- EPA then sought to regulate the carbon emissions of stationary sources using the Prevention of Significant Deterioration (PSD) program in the Clean Air Act. This program sets quantitative limits for air pollutants of 100 to 250 tons a year, depending on the facility. Facilities emitting more than their limit are subject to regulation.
- While these thresholds make sense for conventional air pollutants, they are not adapted to greenhouse gases, as they would require too many facilities (perhaps more than a million) to be regulated, including large apartment buildings, hospitals, and department stores. To address this problem, EPA adopted the "tailoring rule," which increased the thresholds for greenhouse gases (to 75,000 tons a year) and phased in lower ones over time. EPA said the intent of the law was to address the largest polluters.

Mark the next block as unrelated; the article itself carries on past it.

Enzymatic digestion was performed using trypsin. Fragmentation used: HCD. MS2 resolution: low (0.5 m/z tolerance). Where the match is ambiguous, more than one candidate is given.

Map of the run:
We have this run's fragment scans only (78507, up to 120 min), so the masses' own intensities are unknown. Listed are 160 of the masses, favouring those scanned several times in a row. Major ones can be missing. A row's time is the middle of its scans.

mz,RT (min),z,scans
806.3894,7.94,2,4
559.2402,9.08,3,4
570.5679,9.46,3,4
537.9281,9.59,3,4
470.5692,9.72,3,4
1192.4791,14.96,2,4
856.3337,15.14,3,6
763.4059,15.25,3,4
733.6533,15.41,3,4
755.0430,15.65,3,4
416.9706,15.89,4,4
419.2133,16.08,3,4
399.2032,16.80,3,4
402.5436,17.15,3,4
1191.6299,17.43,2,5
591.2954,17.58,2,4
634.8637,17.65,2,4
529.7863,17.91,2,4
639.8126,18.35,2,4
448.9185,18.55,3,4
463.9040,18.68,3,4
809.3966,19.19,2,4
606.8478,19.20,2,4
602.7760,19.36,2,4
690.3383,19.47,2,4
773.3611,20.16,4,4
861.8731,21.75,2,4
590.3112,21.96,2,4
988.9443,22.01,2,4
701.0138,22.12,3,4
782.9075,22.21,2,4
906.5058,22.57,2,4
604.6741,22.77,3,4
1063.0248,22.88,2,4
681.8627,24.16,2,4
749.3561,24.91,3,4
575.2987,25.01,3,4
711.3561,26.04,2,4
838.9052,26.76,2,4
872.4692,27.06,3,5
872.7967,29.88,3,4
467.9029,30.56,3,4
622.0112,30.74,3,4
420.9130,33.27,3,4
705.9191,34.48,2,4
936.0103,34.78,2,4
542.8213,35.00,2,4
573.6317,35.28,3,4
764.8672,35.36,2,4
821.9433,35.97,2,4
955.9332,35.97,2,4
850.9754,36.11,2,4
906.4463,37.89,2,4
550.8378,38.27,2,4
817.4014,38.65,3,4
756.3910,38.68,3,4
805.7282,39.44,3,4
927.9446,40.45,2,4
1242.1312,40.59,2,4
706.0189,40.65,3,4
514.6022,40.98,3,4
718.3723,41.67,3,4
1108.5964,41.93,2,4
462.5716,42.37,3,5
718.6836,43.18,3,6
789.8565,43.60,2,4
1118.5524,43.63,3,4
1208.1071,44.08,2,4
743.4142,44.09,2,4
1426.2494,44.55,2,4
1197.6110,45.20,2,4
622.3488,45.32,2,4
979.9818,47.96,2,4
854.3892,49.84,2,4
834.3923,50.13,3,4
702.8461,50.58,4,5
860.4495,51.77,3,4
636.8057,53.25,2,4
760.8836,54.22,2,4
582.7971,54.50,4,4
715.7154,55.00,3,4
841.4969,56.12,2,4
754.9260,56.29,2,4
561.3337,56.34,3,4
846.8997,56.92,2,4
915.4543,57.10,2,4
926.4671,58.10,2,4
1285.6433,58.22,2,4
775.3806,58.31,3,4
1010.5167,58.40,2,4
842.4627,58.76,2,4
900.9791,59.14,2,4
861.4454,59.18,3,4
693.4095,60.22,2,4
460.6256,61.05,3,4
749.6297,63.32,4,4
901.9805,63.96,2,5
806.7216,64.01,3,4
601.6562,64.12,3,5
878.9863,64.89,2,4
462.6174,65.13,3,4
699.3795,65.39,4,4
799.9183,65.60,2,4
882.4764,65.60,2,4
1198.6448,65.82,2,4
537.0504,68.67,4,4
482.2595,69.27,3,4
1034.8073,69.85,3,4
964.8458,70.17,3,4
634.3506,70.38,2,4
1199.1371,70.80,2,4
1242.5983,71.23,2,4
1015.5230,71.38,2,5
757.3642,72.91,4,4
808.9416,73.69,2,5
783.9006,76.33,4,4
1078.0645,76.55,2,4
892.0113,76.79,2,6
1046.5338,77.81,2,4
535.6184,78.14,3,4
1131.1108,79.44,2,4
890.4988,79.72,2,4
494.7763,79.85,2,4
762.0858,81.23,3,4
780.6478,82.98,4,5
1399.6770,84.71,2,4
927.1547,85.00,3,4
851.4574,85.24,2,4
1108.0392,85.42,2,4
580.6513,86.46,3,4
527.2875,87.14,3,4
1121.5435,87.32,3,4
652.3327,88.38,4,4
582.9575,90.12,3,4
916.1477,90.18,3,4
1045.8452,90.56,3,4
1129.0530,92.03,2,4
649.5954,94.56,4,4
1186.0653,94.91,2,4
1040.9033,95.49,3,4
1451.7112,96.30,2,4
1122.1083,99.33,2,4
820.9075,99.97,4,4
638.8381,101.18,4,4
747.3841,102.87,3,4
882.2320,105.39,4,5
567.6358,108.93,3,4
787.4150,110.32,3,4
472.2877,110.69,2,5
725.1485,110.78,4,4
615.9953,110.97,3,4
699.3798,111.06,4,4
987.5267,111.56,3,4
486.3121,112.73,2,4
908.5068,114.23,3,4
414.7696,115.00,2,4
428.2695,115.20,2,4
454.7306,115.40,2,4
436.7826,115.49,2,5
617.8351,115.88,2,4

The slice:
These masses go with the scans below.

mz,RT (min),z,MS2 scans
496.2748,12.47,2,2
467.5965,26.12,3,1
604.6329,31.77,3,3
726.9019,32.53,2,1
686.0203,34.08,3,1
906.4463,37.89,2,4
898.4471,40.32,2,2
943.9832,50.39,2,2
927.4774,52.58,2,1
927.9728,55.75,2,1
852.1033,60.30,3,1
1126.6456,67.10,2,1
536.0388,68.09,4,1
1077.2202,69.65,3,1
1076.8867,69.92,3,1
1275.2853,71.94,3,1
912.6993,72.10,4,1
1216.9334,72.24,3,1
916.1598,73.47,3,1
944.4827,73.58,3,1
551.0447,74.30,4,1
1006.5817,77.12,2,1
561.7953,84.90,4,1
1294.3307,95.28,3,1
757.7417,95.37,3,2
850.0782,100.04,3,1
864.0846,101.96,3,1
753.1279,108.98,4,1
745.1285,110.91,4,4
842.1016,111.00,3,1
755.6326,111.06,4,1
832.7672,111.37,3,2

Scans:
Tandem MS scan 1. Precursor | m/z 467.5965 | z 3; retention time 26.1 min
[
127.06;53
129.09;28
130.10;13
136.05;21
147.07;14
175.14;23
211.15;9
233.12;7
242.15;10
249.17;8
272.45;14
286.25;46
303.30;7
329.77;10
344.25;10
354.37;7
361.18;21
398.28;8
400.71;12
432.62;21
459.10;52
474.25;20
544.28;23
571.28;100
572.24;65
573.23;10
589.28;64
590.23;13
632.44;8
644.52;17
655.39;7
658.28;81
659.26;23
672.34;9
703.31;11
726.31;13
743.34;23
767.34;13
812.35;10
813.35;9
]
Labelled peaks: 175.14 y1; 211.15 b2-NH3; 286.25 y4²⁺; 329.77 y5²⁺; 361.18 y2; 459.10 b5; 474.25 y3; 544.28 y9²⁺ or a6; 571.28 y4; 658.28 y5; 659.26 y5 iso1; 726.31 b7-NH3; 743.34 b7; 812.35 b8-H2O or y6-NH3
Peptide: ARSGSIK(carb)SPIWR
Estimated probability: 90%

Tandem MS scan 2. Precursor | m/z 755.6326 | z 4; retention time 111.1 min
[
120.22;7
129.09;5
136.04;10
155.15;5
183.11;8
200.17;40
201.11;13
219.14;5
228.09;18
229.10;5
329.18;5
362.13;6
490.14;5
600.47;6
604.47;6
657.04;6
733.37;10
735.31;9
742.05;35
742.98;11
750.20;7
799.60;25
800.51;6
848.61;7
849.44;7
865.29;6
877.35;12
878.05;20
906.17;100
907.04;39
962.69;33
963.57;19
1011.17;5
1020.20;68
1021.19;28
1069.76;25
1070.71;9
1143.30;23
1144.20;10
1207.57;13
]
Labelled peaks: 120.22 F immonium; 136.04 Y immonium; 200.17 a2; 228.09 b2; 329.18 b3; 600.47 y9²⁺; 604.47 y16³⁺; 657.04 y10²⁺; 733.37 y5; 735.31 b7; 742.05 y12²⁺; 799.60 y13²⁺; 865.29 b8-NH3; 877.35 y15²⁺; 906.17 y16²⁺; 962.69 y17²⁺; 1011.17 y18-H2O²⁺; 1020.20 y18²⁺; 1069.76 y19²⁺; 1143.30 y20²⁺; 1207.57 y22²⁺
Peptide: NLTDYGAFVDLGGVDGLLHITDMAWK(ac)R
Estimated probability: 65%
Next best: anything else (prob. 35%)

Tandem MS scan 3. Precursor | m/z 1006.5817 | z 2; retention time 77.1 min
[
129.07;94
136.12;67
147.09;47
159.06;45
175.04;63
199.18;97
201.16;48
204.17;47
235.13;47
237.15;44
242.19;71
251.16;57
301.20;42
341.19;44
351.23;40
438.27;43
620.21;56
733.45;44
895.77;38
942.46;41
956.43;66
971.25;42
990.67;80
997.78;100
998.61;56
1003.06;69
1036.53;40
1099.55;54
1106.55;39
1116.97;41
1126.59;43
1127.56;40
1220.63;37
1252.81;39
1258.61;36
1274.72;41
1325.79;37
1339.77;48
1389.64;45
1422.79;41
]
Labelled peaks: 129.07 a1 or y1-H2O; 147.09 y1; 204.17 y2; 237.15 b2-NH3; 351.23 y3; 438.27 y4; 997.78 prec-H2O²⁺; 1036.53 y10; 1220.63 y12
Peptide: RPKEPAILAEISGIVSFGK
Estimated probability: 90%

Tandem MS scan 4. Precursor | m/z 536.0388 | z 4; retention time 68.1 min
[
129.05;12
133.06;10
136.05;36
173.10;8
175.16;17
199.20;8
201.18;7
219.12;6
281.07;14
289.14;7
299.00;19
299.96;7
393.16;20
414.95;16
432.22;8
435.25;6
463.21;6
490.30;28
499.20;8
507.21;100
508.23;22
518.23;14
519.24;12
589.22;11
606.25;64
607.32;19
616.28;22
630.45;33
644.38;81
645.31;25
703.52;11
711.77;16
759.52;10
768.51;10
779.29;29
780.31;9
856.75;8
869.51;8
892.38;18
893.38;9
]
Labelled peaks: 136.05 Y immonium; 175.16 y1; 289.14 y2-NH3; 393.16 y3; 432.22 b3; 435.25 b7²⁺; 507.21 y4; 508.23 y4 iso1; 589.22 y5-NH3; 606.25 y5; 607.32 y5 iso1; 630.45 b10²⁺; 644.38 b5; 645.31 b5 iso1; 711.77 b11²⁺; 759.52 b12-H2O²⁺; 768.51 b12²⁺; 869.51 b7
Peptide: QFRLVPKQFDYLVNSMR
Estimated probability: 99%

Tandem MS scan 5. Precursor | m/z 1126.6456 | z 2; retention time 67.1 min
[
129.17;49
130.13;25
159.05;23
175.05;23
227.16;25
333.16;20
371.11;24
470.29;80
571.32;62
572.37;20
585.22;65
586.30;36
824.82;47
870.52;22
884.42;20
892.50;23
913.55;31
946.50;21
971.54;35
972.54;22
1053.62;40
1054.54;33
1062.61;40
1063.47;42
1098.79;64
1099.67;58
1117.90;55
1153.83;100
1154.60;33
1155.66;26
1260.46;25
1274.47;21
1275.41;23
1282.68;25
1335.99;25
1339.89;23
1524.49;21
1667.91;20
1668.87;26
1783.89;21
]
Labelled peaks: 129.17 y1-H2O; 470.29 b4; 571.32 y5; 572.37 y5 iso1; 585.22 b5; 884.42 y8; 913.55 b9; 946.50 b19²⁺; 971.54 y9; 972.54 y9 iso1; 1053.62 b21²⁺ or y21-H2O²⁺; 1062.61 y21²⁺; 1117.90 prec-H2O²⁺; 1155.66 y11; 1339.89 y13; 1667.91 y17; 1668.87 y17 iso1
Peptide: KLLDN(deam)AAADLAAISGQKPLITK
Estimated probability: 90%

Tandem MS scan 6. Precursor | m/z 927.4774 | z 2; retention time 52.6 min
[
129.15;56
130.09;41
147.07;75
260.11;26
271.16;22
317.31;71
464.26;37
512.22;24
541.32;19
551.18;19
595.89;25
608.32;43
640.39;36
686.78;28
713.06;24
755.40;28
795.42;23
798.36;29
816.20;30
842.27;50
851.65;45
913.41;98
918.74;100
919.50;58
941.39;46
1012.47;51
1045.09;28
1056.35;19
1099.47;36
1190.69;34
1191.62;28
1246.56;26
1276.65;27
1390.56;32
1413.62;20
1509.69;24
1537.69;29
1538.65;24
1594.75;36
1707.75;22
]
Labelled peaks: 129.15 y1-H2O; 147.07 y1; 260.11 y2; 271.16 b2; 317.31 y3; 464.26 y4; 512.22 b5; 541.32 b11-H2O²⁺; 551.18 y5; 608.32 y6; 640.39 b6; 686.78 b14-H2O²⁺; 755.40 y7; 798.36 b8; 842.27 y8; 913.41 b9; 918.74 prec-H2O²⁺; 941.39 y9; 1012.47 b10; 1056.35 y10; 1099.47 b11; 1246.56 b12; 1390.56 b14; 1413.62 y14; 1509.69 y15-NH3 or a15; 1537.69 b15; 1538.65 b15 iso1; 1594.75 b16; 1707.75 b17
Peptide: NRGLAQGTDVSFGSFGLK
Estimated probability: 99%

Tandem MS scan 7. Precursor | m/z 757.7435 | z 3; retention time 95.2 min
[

- More than 100 lawsuits were brought by industry groups and states opposed to regulation. These cases were joined together and argued before the D.C. Circuit Court, which resoundingly upheld all of EPA's actions (i.e., the endangerment finding, the motor vehicle rule, and the applicability of the Prevention of Significant Deterioration program). The court also found the plaintiffs had no standing concerning the tailoring rule, since it was in effect leading to less regulation.
- The Supreme Court refused to reopen the endangerment and motor vehicle findings, but did agree to review the applicability of the Prevention of Significant Deterioration program for stationary sources.